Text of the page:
Financing in Concord>Question Details

Caden, Home Buyer in Concord, CA

Lenders refusing GFE because of new RESPA rules.

Asked by Caden, Concord, CA Thu Jan 14, 2010

I just accepted a counter offer on a REO property and now waiting for the executed contract from the seller. Because I agreed to somewhat tightapproval date, I wanted to select my lender while I wait for the executed contract. I requested GFE’s from the two lenders who had pre-approved me for a loan. Both are refusing to issue a GFE until they see get the executed contract and I actually apply for a loan. They said that it’s because of the new RESPA rules and all they can provide with more informal “loan scenario”. This loan scenario is non-binding and can change at anytime, which means it’s worthless. Both lenders already have my SS #, had pulled my credit report, my paystubs, my tax returns, my bank statements, and a copy of the counter offer (which has the property address) I signed.
Can I start loan applications with the two lenders at the same time and drop one after I get to compare the GFE without any penalty? Someone had said that you could do that but I might have to pay fo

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I am not surprised that it is someone like B of A. It is the big banks that are having a harder time trying to deal with this, because they have the most at stake in terms of fines. They may not want loan officers to issue them. The HUD rules give the 6 items, plus it says "any other items deemed necessary by the loan originator." The loan originator, B of A, can make a decision on what they what item #7 to be.
0 votes Thank Flag Link Thu Jan 14, 2010
As a person trying to refinance, I want to know the costs of the loans available to me before I commit. Rates change daily but I want to look at the fees. I also want to choose the leader with low fees and few junk fees. The way I did this in the past was to compare GFE between lenders.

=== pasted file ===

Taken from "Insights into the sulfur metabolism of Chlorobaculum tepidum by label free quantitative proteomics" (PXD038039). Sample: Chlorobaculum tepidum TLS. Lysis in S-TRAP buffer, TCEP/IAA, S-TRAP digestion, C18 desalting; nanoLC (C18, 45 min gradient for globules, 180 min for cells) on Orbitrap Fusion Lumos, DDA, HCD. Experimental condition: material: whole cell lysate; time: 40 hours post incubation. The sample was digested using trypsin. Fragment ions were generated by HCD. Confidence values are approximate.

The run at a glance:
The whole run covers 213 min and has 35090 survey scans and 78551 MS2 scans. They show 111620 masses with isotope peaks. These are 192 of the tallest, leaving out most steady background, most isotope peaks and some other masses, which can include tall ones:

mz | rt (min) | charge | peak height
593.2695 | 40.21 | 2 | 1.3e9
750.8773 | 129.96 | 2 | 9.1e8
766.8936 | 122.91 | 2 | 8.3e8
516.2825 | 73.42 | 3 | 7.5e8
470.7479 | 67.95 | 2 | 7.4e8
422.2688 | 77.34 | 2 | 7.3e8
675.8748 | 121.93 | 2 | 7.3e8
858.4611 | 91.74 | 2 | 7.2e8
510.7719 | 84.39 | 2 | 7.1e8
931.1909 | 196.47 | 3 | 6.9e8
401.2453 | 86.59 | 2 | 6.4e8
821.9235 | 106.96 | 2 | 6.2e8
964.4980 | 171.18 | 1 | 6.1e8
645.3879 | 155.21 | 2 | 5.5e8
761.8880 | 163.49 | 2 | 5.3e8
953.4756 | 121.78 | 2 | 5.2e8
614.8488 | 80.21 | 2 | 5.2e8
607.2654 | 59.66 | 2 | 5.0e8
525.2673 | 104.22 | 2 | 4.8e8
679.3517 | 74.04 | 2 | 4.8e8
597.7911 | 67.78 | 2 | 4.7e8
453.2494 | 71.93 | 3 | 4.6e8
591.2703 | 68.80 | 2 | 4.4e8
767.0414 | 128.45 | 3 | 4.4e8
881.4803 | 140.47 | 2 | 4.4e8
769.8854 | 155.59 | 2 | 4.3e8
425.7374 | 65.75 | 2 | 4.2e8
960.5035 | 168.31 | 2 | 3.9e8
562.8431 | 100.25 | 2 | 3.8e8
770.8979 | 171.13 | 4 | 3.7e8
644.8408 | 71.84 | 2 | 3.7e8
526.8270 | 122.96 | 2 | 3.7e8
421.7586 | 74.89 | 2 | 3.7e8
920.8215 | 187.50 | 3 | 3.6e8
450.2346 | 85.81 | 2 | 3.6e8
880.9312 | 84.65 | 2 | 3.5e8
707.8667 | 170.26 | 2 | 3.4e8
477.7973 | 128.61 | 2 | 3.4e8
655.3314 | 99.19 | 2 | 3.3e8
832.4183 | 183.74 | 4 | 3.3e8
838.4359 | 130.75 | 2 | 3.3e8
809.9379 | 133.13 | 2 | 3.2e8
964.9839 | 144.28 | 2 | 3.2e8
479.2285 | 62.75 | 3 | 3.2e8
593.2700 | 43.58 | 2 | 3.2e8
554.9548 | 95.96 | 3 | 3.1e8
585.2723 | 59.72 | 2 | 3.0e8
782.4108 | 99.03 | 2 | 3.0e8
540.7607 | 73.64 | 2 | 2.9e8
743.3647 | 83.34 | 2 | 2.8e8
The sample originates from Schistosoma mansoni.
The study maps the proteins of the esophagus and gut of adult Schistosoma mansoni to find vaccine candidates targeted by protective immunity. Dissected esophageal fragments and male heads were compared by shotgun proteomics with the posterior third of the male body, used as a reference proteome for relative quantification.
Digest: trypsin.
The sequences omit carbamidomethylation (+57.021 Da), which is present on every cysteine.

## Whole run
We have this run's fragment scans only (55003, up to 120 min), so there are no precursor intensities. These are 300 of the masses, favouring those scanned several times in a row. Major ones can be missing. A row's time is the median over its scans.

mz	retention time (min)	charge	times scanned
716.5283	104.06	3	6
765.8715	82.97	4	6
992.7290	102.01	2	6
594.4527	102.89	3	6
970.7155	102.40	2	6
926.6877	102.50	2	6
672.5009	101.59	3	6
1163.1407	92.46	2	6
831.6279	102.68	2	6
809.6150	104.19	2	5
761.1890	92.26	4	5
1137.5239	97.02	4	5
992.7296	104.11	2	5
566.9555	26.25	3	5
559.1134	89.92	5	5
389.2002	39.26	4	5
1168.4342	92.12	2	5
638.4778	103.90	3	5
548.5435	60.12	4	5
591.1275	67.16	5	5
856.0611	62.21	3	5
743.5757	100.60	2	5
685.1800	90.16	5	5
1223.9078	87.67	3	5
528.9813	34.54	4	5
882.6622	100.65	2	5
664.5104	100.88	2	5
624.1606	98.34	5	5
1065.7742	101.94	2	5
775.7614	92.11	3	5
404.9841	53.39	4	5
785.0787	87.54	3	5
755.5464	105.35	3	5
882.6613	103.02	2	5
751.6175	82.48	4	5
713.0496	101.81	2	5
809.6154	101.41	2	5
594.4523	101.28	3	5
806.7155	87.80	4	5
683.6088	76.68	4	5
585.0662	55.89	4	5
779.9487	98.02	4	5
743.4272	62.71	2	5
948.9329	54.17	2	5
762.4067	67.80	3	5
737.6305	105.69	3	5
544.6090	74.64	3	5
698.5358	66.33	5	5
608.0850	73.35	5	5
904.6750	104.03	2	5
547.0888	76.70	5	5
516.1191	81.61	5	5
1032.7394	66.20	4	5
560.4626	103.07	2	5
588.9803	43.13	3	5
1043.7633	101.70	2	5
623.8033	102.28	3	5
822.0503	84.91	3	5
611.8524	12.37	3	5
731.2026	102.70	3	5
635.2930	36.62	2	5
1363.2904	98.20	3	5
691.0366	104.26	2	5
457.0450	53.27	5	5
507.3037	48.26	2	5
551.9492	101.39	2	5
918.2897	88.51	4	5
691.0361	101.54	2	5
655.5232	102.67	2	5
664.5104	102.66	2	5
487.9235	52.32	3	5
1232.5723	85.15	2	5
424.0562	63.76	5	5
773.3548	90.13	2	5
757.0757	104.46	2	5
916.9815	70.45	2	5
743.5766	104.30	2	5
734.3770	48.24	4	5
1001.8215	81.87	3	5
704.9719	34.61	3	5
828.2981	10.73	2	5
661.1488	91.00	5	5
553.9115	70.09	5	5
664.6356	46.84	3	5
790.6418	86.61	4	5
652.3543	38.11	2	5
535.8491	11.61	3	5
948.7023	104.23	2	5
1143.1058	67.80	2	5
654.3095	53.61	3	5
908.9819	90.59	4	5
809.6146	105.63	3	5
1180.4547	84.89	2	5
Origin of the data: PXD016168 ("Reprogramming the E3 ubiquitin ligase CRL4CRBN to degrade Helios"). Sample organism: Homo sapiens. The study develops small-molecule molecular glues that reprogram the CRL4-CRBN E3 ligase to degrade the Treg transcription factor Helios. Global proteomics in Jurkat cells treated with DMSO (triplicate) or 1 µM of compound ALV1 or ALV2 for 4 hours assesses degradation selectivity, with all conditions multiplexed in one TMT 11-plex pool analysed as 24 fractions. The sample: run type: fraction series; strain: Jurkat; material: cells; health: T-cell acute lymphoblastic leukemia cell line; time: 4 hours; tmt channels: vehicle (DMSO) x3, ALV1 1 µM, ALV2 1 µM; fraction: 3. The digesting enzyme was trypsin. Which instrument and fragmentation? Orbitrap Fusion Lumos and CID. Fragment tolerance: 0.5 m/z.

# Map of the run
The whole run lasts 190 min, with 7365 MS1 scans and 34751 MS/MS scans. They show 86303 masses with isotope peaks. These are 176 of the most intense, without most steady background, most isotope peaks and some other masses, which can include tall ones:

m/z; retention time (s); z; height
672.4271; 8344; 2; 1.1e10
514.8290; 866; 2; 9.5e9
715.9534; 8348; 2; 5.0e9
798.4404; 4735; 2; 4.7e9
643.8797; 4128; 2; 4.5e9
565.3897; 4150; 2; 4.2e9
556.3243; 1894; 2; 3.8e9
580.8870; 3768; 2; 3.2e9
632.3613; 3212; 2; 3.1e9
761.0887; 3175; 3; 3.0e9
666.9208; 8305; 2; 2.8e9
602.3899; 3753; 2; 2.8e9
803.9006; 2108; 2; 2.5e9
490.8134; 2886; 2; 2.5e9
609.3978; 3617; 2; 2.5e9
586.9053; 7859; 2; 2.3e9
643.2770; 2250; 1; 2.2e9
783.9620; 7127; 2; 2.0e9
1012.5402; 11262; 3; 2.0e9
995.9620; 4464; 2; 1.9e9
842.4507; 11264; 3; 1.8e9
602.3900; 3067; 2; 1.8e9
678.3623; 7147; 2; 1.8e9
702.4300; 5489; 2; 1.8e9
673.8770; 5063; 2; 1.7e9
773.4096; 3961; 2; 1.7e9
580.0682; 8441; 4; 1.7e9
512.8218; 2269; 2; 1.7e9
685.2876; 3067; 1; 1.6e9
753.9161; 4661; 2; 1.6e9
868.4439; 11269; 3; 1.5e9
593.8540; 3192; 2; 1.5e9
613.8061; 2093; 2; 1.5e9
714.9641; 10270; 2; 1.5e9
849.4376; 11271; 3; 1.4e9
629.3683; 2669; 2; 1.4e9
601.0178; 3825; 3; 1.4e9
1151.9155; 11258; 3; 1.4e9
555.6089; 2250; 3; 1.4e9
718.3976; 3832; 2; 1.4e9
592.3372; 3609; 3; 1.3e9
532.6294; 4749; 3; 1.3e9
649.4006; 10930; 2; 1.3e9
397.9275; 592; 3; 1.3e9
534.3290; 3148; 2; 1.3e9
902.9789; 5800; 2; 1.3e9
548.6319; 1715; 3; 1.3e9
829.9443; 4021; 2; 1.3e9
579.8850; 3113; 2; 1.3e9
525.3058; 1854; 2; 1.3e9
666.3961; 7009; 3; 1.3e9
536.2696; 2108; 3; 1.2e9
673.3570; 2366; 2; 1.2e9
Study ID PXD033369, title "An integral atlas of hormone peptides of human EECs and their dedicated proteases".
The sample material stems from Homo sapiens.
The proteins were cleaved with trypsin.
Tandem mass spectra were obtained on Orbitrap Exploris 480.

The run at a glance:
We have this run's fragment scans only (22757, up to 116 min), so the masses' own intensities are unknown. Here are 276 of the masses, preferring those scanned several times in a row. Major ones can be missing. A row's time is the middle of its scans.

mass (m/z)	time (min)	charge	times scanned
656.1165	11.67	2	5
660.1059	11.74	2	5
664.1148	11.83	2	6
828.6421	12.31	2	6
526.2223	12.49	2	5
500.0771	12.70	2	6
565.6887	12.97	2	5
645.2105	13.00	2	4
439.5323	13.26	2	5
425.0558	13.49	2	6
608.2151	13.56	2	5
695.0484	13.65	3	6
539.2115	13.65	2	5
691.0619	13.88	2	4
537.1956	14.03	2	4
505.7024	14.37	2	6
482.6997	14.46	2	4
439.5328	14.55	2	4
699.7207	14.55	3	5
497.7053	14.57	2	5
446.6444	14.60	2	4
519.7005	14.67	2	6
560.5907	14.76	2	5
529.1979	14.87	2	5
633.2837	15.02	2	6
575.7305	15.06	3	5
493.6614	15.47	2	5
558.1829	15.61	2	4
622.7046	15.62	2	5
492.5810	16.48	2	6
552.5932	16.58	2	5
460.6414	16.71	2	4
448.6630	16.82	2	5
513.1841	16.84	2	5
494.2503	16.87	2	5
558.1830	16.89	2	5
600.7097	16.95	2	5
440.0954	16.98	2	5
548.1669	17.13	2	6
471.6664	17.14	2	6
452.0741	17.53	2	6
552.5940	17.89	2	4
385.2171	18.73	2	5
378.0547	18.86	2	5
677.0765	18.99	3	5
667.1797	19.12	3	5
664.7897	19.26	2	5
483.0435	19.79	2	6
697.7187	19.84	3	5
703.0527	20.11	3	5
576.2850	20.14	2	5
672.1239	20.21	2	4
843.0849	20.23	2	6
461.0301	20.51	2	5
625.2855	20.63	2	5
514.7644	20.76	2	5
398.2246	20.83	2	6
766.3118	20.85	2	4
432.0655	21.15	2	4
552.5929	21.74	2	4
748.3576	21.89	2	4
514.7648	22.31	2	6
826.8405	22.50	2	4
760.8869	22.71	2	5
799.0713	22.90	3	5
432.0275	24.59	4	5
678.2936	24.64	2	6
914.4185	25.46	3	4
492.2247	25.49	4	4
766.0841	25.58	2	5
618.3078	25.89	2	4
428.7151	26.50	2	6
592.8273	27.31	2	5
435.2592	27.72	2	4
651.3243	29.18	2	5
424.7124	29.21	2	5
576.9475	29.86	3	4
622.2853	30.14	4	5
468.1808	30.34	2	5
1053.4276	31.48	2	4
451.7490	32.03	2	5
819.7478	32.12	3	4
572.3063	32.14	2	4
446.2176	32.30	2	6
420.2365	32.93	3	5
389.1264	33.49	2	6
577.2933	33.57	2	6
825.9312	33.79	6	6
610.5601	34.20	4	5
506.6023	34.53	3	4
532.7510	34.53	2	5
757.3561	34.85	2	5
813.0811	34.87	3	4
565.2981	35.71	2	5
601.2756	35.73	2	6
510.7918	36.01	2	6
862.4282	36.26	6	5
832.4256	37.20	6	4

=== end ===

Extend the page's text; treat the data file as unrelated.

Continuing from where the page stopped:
The rules outlines in RESPA changed and it is not possible to get a GFE before paying an application fee. This means comparison of fees is now impossible. This means the borrower is blind, or is forced to rely on verbal statements.

A loan is like any other purchase. Something of value is exchanged for payments. Why would anybody pay an application fee, and then discover the costs of what they are buying after the fact? This RESPA rule removes the ability to bargain, it removes an early full disclosure and makes consumers pay more.

Very poor
1 vote Thank Flag Link Fri Nov 12, 2010
I agree with your comment, however, if Caden asked me for a GFE, and after he reviewed my GFE compared to another lender, and he then chose to work with me, I am bound by that GFE I gave him. I do not then get to go back and get "more accurate" fees and update my GFE, unless something significant changes about the transaction.

I will also say that HUDs new regulations are not crystal clear. So a lot of the discusison you are seeing here is becasue every mortgage company has had to find their own way to intrepret the new regulations and figure out how to execute new policies and procedures to meet the expectations of HUD. I would suggest to you to go with the lender that has been the most up front with you and the one you know will be able to get the loan done for you. We are all navigating new waters while still trying to do the best job for our clients.

I am sure you will choose the right lender for you!
1 vote Thank Flag Link Thu Jan 14, 2010
Erica, here is your first sentence "GFEs do apply to a specific house and loan program whereas good faiths do not". What exactly do you think the letters GFE stand for? I also don't see anyone talking about an appraisal. As I said, the lender can add whatever they want to the 6 items, which Caden has said he has provided. He may not know what their #7 is, and the loan officer he is working with may not tell him.
Also, if I know that a client of mine also wants to put in application with another lender, I don't want to deal with them. I don't care if they speak to other loan officers, get GFE's from them, whatever. If they do not trust that I will do the best for them, they can apply elsewhere, because although there might be other people who will be as good and as honest, I am confident that they will not find anyone better or more honest.
0 votes Thank Flag Link Fri Jan 15, 2010
GFEs do apply to a specific house and loan program whereas good faiths do not. I don't see how the appraisal issue even comes up. I have never heard of an appraisal being ordered at the stage you're talking about. If you need help I would be happy to recommend a good lender.
Best of Luck,
Web Reference:
0 votes Thank Flag Link Fri Jan 15, 2010
To Lew: Both banks have all 6 required information. They are still refusing to issue a GFE. B of A is one of the lenders. From my research on different sites, I see that I am not the only one who is having this issue with B of A.